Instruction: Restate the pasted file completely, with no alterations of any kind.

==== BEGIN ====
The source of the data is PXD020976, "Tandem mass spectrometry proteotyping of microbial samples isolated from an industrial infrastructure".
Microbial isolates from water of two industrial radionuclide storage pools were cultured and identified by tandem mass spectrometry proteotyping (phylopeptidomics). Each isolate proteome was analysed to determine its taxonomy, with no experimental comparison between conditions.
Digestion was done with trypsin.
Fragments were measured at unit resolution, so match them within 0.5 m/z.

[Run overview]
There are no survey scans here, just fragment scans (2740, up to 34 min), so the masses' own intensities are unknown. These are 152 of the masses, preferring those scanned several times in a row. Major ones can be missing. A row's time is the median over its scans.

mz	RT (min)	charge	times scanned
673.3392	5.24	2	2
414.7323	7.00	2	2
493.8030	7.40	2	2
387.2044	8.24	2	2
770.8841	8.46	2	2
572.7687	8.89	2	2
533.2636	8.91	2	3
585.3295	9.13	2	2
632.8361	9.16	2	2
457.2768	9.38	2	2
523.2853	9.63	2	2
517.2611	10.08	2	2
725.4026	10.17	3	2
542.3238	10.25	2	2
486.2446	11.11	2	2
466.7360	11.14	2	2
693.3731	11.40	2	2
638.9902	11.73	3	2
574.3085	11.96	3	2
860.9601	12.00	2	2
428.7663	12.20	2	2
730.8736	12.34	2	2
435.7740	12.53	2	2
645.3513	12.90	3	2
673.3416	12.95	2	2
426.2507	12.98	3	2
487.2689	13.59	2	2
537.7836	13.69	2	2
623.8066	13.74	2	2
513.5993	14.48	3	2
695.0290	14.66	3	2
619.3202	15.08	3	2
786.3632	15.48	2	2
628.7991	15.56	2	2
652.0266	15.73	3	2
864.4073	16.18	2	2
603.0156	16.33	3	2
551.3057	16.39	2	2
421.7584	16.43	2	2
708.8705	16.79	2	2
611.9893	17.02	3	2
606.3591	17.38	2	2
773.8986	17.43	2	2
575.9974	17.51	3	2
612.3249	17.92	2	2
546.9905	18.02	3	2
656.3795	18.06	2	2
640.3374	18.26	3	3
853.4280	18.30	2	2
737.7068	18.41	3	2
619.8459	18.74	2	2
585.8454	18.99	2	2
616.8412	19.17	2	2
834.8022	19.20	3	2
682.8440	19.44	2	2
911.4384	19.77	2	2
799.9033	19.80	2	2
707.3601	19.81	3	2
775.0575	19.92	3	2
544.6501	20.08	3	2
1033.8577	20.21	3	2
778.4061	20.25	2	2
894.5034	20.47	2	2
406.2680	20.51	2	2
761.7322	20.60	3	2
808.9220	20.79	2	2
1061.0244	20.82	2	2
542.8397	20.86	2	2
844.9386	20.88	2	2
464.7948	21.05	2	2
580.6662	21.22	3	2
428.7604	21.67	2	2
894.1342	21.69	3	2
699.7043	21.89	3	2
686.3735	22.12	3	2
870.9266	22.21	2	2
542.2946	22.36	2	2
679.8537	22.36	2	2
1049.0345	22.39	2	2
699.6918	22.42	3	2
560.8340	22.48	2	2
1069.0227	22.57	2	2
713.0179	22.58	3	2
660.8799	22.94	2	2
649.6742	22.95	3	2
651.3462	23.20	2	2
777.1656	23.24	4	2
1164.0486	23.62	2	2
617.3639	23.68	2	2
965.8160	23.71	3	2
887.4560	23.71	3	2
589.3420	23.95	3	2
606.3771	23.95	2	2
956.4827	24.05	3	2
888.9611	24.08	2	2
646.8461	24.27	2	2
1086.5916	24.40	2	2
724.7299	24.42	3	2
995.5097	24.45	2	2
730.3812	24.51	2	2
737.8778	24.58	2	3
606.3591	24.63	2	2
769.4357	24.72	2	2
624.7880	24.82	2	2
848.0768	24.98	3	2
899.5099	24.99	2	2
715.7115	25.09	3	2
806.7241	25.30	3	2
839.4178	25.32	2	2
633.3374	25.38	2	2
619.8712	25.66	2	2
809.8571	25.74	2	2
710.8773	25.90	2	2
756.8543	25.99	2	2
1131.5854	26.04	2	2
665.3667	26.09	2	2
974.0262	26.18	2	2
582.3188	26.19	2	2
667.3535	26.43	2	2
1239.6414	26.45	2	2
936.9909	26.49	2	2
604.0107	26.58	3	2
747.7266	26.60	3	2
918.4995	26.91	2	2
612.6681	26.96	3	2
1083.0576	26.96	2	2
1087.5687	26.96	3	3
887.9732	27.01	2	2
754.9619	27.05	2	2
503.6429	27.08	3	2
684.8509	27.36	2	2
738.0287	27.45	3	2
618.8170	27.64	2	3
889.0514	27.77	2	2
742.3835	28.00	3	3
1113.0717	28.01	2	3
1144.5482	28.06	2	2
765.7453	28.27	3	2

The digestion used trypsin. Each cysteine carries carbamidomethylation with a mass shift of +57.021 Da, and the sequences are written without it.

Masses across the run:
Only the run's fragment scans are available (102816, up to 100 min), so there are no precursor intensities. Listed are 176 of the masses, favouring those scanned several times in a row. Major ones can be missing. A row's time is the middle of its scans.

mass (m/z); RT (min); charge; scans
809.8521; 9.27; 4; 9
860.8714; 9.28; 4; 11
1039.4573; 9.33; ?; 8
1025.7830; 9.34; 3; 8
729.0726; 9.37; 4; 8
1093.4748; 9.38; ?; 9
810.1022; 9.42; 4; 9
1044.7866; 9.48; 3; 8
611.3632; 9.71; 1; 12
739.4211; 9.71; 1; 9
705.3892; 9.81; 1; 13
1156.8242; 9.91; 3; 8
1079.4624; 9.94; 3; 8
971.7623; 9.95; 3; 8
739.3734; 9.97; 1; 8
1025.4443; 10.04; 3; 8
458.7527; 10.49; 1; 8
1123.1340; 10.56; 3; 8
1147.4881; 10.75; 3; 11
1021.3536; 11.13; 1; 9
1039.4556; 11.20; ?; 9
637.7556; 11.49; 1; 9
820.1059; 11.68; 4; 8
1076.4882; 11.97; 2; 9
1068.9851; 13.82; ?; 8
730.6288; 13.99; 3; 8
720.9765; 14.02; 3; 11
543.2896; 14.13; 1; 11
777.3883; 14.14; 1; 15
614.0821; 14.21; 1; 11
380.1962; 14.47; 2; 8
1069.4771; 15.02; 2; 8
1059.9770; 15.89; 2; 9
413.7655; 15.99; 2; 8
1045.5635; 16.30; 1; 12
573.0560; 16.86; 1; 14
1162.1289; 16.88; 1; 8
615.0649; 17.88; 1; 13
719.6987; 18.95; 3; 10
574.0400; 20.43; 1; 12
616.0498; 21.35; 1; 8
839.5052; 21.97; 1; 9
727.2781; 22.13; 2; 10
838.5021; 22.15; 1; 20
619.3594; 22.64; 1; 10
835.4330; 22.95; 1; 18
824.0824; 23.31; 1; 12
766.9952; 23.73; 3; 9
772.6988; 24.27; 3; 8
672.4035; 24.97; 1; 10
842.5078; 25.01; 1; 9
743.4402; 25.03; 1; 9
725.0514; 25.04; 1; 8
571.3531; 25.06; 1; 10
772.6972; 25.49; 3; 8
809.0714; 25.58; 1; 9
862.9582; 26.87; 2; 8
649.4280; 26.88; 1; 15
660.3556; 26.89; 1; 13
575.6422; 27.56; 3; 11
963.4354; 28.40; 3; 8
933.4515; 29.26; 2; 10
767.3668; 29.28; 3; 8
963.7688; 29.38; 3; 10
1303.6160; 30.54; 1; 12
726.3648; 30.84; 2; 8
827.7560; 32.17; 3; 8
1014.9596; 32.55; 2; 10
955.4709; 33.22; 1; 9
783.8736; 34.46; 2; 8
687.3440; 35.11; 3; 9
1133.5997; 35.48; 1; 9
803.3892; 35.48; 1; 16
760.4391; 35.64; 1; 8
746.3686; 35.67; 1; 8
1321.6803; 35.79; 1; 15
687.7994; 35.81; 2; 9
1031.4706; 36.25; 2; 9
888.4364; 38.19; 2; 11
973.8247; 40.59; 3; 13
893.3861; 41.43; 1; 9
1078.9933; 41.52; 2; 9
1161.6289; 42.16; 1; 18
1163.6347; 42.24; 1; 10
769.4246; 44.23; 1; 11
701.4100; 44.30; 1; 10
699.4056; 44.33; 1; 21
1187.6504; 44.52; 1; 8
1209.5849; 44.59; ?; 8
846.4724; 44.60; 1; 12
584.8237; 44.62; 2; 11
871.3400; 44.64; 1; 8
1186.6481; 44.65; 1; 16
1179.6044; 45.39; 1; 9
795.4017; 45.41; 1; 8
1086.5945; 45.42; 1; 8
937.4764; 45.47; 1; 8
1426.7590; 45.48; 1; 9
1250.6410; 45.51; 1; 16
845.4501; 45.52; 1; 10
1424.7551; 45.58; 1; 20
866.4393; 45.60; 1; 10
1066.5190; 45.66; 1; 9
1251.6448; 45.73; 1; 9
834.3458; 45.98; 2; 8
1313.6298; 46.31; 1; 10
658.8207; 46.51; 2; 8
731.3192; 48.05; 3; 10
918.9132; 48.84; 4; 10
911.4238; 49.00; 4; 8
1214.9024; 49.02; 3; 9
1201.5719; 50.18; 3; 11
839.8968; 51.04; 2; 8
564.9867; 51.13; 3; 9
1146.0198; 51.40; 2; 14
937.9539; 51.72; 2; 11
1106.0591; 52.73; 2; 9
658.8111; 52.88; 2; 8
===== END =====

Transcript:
The source of the data is PXD020976, "Tandem mass spectrometry proteotyping of microbial samples isolated from an industrial infrastructure".
Microbial isolates from water of two industrial radionuclide storage pools were cultured and identified by tandem mass spectrometry proteotyping (phylopeptidomics). Each isolate proteome was analysed to determine its taxonomy, with no experimental comparison between conditions.
Digestion was done with trypsin.
Fragments were measured at unit resolution, so match them within 0.5 m/z.

[Run overview]
There are no survey scans here, just fragment scans (2740, up to 34 min), so the masses' own intensities are unknown. These are 152 of the masses, preferring those scanned several times in a row. Major ones can be missing. A row's time is the median over its scans.

mz	RT (min)	charge	times scanned
673.3392	5.24	2	2
414.7323	7.00	2	2
493.8030	7.40	2	2
387.2044	8.24	2	2
770.8841	8.46	2	2
572.7687	8.89	2	2
533.2636	8.91	2	3
585.3295	9.13	2	2
632.8361	9.16	2	2
457.2768	9.38	2	2
523.2853	9.63	2	2
517.2611	10.08	2	2
725.4026	10.17	3	2
542.3238	10.25	2	2
486.2446	11.11	2	2
466.7360	11.14	2	2
693.3731	11.40	2	2
638.9902	11.73	3	2
574.3085	11.96	3	2
860.9601	12.00	2	2
428.7663	12.20	2	2
730.8736	12.34	2	2
435.7740	12.53	2	2
645.3513	12.90	3	2
673.3416	12.95	2	2
426.2507	12.98	3	2
487.2689	13.59	2	2
537.7836	13.69	2	2
623.8066	13.74	2	2
513.5993	14.48	3	2
695.0290	14.66	3	2
619.3202	15.08	3	2
786.3632	15.48	2	2
628.7991	15.56	2	2
652.0266	15.73	3	2
864.4073	16.18	2	2
603.0156	16.33	3	2
551.3057	16.39	2	2
421.7584	16.43	2	2
708.8705	16.79	2	2
611.9893	17.02	3	2
606.3591	17.38	2	2
773.8986	17.43	2	2
575.9974	17.51	3	2
612.3249	17.92	2	2
546.9905	18.02	3	2
656.3795	18.06	2	2
640.3374	18.26	3	3
853.4280	18.30	2	2
737.7068	18.41	3	2
619.8459	18.74	2	2
585.8454	18.99	2	2
616.8412	19.17	2	2
834.8022	19.20	3	2
682.8440	19.44	2	2
911.4384	19.77	2	2
799.9033	19.80	2	2
707.3601	19.81	3	2
775.0575	19.92	3	2
544.6501	20.08	3	2
1033.8577	20.21	3	2
778.4061	20.25	2	2
894.5034	20.47	2	2
406.2680	20.51	2	2
761.7322	20.60	3	2
808.9220	20.79	2	2
1061.0244	20.82	2	2
542.8397	20.86	2	2
844.9386	20.88	2	2
464.7948	21.05	2	2
580.6662	21.22	3	2
428.7604	21.67	2	2
894.1342	21.69	3	2
699.7043	21.89	3	2
686.3735	22.12	3	2
870.9266	22.21	2	2
542.2946	22.36	2	2
679.8537	22.36	2	2
1049.0345	22.39	2	2
699.6918	22.42	3	2
560.8340	22.48	2	2
1069.0227	22.57	2	2
713.0179	22.58	3	2
660.8799	22.94	2	2
649.6742	22.95	3	2
651.3462	23.20	2	2
777.1656	23.24	4	2
1164.0486	23.62	2	2
617.3639	23.68	2	2
965.8160	23.71	3	2
887.4560	23.71	3	2
589.3420	23.95	3	2
606.3771	23.95	2	2
956.4827	24.05	3	2
888.9611	24.08	2	2
646.8461	24.27	2	2
1086.5916	24.40	2	2
724.7299	24.42	3	2
995.5097	24.45	2	2
730.3812	24.51	2	2
737.8778	24.58	2	3
606.3591	24.63	2	2
769.4357	24.72	2	2
624.7880	24.82	2	2
848.0768	24.98	3	2
899.5099	24.99	2	2
715.7115	25.09	3	2
806.7241	25.30	3	2
839.4178	25.32	2	2
633.3374	25.38	2	2
619.8712	25.66	2	2
809.8571	25.74	2	2
710.8773	25.90	2	2
756.8543	25.99	2	2
1131.5854	26.04	2	2
665.3667	26.09	2	2
974.0262	26.18	2	2
582.3188	26.19	2	2
667.3535	26.43	2	2
1239.6414	26.45	2	2
936.9909	26.49	2	2
604.0107	26.58	3	2
747.7266	26.60	3	2
918.4995	26.91	2	2
612.6681	26.96	3	2
1083.0576	26.96	2	2
1087.5687	26.96	3	3
887.9732	27.01	2	2
754.9619	27.05	2	2
503.6429	27.08	3	2
684.8509	27.36	2	2
738.0287	27.45	3	2
618.8170	27.64	2	3
889.0514	27.77	2	2
742.3835	28.00	3	3
1113.0717	28.01	2	3
1144.5482	28.06	2	2
765.7453	28.27	3	2

The digestion used trypsin. Each cysteine carries carbamidomethylation with a mass shift of +57.021 Da, and the sequences are written without it.

Masses across the run:
Only the run's fragment scans are available (102816, up to 100 min), so there are no precursor intensities. Listed are 176 of the masses, favouring those scanned several times in a row. Major ones can be missing. A row's time is the middle of its scans.

mass (m/z); RT (min); charge; scans
809.8521; 9.27; 4; 9
860.8714; 9.28; 4; 11
1039.4573; 9.33; ?; 8
1025.7830; 9.34; 3; 8
729.0726; 9.37; 4; 8
1093.4748; 9.38; ?; 9
810.1022; 9.42; 4; 9
1044.7866; 9.48; 3; 8
611.3632; 9.71; 1; 12
739.4211; 9.71; 1; 9
705.3892; 9.81; 1; 13
1156.8242; 9.91; 3; 8
1079.4624; 9.94; 3; 8
971.7623; 9.95; 3; 8
739.3734; 9.97; 1; 8
1025.4443; 10.04; 3; 8
458.7527; 10.49; 1; 8
1123.1340; 10.56; 3; 8
1147.4881; 10.75; 3; 11
1021.3536; 11.13; 1; 9
1039.4556; 11.20; ?; 9
637.7556; 11.49; 1; 9
820.1059; 11.68; 4; 8
1076.4882; 11.97; 2; 9
1068.9851; 13.82; ?; 8
730.6288; 13.99; 3; 8
720.9765; 14.02; 3; 11
543.2896; 14.13; 1; 11
777.3883; 14.14; 1; 15
614.0821; 14.21; 1; 11
380.1962; 14.47; 2; 8
1069.4771; 15.02; 2; 8
1059.9770; 15.89; 2; 9
413.7655; 15.99; 2; 8
1045.5635; 16.30; 1; 12
573.0560; 16.86; 1; 14
1162.1289; 16.88; 1; 8
615.0649; 17.88; 1; 13
719.6987; 18.95; 3; 10
574.0400; 20.43; 1; 12
616.0498; 21.35; 1; 8
839.5052; 21.97; 1; 9
727.2781; 22.13; 2; 10
838.5021; 22.15; 1; 20
619.3594; 22.64; 1; 10
835.4330; 22.95; 1; 18
824.0824; 23.31; 1; 12
766.9952; 23.73; 3; 9
772.6988; 24.27; 3; 8
672.4035; 24.97; 1; 10
842.5078; 25.01; 1; 9
743.4402; 25.03; 1; 9
725.0514; 25.04; 1; 8
571.3531; 25.06; 1; 10
772.6972; 25.49; 3; 8
809.0714; 25.58; 1; 9
862.9582; 26.87; 2; 8
649.4280; 26.88; 1; 15
660.3556; 26.89; 1; 13
575.6422; 27.56; 3; 11
963.4354; 28.40; 3; 8
933.4515; 29.26; 2; 10
767.3668; 29.28; 3; 8
963.7688; 29.38; 3; 10
1303.6160; 30.54; 1; 12
726.3648; 30.84; 2; 8
827.7560; 32.17; 3; 8
1014.9596; 32.55; 2; 10
955.4709; 33.22; 1; 9
783.8736; 34.46; 2; 8
687.3440; 35.11; 3; 9
1133.5997; 35.48; 1; 9
803.3892; 35.48; 1; 16
760.4391; 35.64; 1; 8
746.3686; 35.67; 1; 8
1321.6803; 35.79; 1; 15
687.7994; 35.81; 2; 9
1031.4706; 36.25; 2; 9
888.4364; 38.19; 2; 11
973.8247; 40.59; 3; 13
893.3861; 41.43; 1; 9
1078.9933; 41.52; 2; 9
1161.6289; 42.16; 1; 18
1163.6347; 42.24; 1; 10
769.4246; 44.23; 1; 11
701.4100; 44.30; 1; 10
699.4056; 44.33; 1; 21
1187.6504; 44.52; 1; 8
1209.5849; 44.59; ?; 8
846.4724; 44.60; 1; 12
584.8237; 44.62; 2; 11
871.3400; 44.64; 1; 8
1186.6481; 44.65; 1; 16
1179.6044; 45.39; 1; 9
795.4017; 45.41; 1; 8
1086.5945; 45.42; 1; 8
937.4764; 45.47; 1; 8
1426.7590; 45.48; 1; 9
1250.6410; 45.51; 1; 16
845.4501; 45.52; 1; 10
1424.7551; 45.58; 1; 20
866.4393; 45.60; 1; 10
1066.5190; 45.66; 1; 9
1251.6448; 45.73; 1; 9
834.3458; 45.98; 2; 8
1313.6298; 46.31; 1; 10
658.8207; 46.51; 2; 8
731.3192; 48.05; 3; 10
918.9132; 48.84; 4; 10
911.4238; 49.00; 4; 8
1214.9024; 49.02; 3; 9
1201.5719; 50.18; 3; 11
839.8968; 51.04; 2; 8
564.9867; 51.13; 3; 9
1146.0198; 51.40; 2; 14
937.9539; 51.72; 2; 11
1106.0591; 52.73; 2; 9
658.8111; 52.88; 2; 8